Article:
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As with the asteroid movie showdown last summer, the second one to open was the better of the two. It's a laugh riot. But at least in ANTZ, the ants had an extra set of arms between their arms and legs; Disney's ants are 4-appendaged mutants. What a cop-out!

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Laugh as Will Shaksper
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losing Juliet.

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Thursday, February 4,1999

What's New?

New Iceland cartoon

Well, the results are in, and Gina took Second Place in the Mane Attraction's Battle for Lady of the Year. (If she were playing Monopoly, she'd get to collect 10 dollars.) But now the site is featuring Gina and Lori as the Ladies of the Month! (Be sure to check it out on a browser that's running Java... they've got a pretty cool little slide show thing going, using five pictures I took last year of Gina and Lori together.)

We got a lot of mail about icehouse pieces this week, mostly because of last week's announcement regarding our search for a plastic manufacturer, and aside from jubilation at the prospect of real icehouse pieces after all these years, the prevailing question among these messages was, "Why hollow?"

Five years ago, when we were Icehouse Games, we spent a lot of time looking into the manufacture of injection molded Icehouse pieces, and at the time, we were dead set on solid pieces. Most places said they just couldn't do it, and although we did find a few who said they could do large solid pieces, the price for such pieces was more than triple that of hollow pieces, due both to the extra plastic used and the fact that they would need to run the press slowly in order to achieve high-quality solid pieces. And money is obviously a key constraint here.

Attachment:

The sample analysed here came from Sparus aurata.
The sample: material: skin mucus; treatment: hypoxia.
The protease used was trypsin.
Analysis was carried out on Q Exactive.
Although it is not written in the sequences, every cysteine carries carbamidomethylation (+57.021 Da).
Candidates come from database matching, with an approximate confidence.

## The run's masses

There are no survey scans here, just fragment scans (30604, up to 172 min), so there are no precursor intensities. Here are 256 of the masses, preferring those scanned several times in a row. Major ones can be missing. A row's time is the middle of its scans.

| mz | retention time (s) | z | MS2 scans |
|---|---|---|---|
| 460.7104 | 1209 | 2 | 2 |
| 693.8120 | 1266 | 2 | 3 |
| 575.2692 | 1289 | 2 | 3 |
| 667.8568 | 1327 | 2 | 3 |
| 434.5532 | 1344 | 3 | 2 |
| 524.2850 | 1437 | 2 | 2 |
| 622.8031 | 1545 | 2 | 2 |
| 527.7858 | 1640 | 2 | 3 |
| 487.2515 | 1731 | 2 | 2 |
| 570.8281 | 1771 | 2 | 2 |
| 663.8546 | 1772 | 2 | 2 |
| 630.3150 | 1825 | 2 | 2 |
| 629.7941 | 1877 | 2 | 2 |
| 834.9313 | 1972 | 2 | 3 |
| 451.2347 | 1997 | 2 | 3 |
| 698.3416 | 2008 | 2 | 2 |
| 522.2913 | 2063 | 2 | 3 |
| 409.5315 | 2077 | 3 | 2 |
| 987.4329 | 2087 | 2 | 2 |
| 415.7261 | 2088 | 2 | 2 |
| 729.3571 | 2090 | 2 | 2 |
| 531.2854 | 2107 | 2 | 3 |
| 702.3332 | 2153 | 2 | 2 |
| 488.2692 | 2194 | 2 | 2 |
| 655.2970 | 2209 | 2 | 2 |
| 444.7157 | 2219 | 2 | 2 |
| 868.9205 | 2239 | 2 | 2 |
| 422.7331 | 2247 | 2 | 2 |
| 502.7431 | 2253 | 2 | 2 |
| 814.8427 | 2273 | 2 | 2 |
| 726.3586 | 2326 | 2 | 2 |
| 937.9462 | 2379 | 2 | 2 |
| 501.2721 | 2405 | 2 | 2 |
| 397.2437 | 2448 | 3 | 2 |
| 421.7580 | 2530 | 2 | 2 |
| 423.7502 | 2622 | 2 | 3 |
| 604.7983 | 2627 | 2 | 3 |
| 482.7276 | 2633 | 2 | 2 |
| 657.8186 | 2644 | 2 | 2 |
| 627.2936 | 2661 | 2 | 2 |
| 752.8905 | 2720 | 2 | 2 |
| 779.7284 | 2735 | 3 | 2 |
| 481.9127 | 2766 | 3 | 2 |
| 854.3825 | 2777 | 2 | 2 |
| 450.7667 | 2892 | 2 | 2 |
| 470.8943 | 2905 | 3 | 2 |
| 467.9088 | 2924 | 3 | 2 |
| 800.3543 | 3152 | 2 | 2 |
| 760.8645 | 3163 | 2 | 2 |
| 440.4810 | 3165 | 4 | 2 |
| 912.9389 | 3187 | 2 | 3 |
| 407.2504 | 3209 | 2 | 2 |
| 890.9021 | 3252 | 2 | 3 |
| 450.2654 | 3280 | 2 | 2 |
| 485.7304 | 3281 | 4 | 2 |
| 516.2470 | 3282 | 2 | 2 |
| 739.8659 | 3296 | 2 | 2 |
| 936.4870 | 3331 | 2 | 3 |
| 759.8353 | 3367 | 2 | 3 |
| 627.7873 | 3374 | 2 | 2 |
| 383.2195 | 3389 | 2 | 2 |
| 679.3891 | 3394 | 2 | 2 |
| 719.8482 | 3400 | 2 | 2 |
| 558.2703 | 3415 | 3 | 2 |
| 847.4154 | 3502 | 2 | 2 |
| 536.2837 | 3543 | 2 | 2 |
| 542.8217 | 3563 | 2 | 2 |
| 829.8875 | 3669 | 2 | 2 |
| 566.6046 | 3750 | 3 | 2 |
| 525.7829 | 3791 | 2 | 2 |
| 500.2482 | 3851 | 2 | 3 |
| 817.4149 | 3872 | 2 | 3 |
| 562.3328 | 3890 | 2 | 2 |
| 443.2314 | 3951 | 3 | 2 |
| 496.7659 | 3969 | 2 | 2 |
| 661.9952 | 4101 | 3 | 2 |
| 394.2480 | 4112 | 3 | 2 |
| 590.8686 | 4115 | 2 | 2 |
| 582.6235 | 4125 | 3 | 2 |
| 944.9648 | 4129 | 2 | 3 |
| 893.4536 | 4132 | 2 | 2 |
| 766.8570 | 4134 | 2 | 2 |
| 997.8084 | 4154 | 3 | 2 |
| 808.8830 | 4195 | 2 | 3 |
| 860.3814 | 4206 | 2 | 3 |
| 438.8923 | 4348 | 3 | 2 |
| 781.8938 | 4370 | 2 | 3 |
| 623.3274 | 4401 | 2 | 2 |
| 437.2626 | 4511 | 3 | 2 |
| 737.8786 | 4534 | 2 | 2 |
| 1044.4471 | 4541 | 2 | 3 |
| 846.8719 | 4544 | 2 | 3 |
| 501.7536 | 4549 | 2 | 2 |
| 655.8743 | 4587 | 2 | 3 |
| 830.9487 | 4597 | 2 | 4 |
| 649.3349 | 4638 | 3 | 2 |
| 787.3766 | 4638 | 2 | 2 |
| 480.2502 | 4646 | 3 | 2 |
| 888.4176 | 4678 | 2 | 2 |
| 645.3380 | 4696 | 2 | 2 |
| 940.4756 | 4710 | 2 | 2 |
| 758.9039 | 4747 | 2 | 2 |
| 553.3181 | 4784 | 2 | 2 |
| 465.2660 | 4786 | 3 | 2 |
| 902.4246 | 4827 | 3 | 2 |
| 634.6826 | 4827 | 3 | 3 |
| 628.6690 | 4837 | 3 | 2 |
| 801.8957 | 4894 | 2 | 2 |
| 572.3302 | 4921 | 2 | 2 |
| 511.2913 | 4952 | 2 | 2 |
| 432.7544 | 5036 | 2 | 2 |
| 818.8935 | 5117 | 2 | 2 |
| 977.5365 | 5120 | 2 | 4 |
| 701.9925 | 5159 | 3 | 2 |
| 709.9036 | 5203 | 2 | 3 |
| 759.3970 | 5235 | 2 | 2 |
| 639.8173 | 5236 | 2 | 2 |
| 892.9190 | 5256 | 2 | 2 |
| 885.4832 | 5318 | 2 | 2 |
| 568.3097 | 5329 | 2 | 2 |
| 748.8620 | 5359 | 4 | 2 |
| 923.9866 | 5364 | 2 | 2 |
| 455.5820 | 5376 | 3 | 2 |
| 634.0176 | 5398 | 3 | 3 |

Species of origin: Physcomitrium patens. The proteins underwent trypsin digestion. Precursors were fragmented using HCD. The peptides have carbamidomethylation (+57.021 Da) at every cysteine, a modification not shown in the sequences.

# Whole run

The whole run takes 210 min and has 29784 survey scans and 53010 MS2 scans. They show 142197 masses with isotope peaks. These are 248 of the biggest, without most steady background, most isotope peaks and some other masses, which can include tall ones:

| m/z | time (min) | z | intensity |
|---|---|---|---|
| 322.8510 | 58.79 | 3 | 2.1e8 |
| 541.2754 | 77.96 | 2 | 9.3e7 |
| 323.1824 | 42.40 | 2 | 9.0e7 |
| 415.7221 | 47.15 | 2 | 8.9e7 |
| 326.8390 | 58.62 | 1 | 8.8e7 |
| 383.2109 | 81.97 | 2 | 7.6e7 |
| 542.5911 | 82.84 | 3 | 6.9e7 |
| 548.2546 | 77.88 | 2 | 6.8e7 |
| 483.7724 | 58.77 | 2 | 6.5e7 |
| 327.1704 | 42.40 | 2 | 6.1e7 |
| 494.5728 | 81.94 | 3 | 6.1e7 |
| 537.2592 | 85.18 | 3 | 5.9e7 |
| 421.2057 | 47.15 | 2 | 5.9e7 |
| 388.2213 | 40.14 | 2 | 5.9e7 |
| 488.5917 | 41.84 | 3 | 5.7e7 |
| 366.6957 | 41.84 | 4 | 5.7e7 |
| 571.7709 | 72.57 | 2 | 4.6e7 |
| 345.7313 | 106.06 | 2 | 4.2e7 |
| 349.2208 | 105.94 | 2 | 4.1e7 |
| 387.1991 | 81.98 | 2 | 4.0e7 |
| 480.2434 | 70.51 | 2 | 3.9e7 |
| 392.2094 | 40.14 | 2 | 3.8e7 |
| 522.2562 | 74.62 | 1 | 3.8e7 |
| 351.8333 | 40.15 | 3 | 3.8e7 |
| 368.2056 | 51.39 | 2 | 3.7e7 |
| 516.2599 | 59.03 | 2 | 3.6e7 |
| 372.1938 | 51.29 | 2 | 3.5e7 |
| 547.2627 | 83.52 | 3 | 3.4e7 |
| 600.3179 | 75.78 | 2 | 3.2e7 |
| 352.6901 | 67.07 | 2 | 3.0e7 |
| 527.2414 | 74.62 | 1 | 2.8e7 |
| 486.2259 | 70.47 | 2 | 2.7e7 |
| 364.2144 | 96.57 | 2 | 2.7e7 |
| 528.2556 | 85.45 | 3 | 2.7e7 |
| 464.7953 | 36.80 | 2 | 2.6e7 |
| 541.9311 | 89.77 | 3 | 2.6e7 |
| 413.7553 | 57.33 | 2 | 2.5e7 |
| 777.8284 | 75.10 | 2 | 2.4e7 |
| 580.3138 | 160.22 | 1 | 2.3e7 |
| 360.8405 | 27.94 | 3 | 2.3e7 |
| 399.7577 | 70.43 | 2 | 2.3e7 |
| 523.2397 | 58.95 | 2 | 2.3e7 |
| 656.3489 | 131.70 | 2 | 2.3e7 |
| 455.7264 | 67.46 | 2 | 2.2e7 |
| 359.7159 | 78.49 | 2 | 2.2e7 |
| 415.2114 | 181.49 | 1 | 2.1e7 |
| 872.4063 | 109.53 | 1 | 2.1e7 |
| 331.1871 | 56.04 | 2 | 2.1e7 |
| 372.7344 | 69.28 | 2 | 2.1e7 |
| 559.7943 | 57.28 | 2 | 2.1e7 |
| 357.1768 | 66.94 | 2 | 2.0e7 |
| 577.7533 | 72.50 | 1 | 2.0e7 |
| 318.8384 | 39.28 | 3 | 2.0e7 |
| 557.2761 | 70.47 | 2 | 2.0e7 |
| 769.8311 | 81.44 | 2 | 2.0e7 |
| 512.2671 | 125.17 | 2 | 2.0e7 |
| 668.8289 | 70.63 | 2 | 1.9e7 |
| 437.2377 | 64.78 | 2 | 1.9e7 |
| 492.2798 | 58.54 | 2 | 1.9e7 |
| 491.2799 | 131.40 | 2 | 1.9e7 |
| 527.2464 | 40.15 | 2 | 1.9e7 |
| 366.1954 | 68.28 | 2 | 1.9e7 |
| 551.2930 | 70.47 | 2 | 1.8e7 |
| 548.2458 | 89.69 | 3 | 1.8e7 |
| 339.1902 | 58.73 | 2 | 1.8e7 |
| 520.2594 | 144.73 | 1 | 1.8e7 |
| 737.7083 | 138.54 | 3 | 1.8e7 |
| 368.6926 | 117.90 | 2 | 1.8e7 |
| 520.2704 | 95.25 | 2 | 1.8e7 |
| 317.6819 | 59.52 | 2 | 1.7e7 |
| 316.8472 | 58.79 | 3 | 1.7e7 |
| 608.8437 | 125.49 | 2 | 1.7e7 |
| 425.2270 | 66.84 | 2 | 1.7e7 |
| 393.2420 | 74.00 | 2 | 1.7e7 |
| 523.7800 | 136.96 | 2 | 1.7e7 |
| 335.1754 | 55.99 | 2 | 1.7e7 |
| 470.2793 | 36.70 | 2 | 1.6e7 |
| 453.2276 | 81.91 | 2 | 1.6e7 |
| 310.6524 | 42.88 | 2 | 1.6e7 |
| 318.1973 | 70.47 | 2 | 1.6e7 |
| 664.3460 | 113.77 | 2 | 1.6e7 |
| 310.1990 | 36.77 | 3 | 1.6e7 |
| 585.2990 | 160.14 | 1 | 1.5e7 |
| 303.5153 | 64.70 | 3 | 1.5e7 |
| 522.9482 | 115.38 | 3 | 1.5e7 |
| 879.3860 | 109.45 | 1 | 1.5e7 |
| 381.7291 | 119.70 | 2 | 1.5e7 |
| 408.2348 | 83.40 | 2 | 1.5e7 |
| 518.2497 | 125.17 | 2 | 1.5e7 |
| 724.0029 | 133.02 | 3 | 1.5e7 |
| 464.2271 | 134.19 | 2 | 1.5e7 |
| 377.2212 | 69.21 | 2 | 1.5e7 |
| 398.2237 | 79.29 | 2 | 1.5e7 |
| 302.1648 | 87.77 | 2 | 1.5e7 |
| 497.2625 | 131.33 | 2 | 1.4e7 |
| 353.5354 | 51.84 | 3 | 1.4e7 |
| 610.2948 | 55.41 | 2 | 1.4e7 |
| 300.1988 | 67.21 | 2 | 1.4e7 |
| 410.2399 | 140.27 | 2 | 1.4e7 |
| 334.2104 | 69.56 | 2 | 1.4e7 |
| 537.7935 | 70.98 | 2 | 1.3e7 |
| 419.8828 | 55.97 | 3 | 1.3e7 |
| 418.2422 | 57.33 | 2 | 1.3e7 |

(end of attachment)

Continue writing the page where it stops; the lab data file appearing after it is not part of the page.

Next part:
However, we weren't convinced to go hollow until we discovered a game called Clever Endeavor, originally published in 1989. This game seems to have had a massive budget, because rather than use an off-the-shelf set of colored pawns, this game included a set of 8 custom-made plastic pyramids. (Their approach was apparently the exact opposite of the CheapAss Games philosophy.)

The Clever Endeavor pawns are of an even more elongated shape than Icehouse pieces, being slightly taller than a Drone but with a footprint a little smaller than a Pawn. And yes, these pyramids are hollow, with a wall thickness of just under an eighth of an inch. And when I was actually able to hold a little plastic pyramid, hollow but with thick walls, in my hand, I no longer believed that a hollow Icehouse piece would be too insubstantial. As long as the walls are thick enough, such a piece is plenty sturdy, and as for weight, I don't think they'll be any lighter than wood pieces (although since I don't own a fine grade scale, I haven't been able to make an accurate comparison).

Moreover, hollow pieces add a whole new dimension to the game set. Icehouse pyramids have already shown themselves to be wonderfully versatile game pieces... imagine the additional possibilities that present themselves if the pieces can also be nested as shown in the diagram! Although no one as yet has created a game that uses this new feature, I'm certain that one or more interesting new games will appear once my fellow game designers and I have sets we can use for playtesting. As Dan observed on the Icehouse mailing list, "the idea of stackable Icehouse pieces sent my mind racing for new game ideas."

The key trade-off then will be Wall Thickness vs. Backwards Compatibility. There is no question that the pieces can be made to nest as desired... the issue is simply how thin the walls would have to be in order to keep the pieces in their traditional sizes. It may be necessary to enlarge the Queen and Drone slightly in order to achieve optimal wall thickness. Which begs the question: which is more important?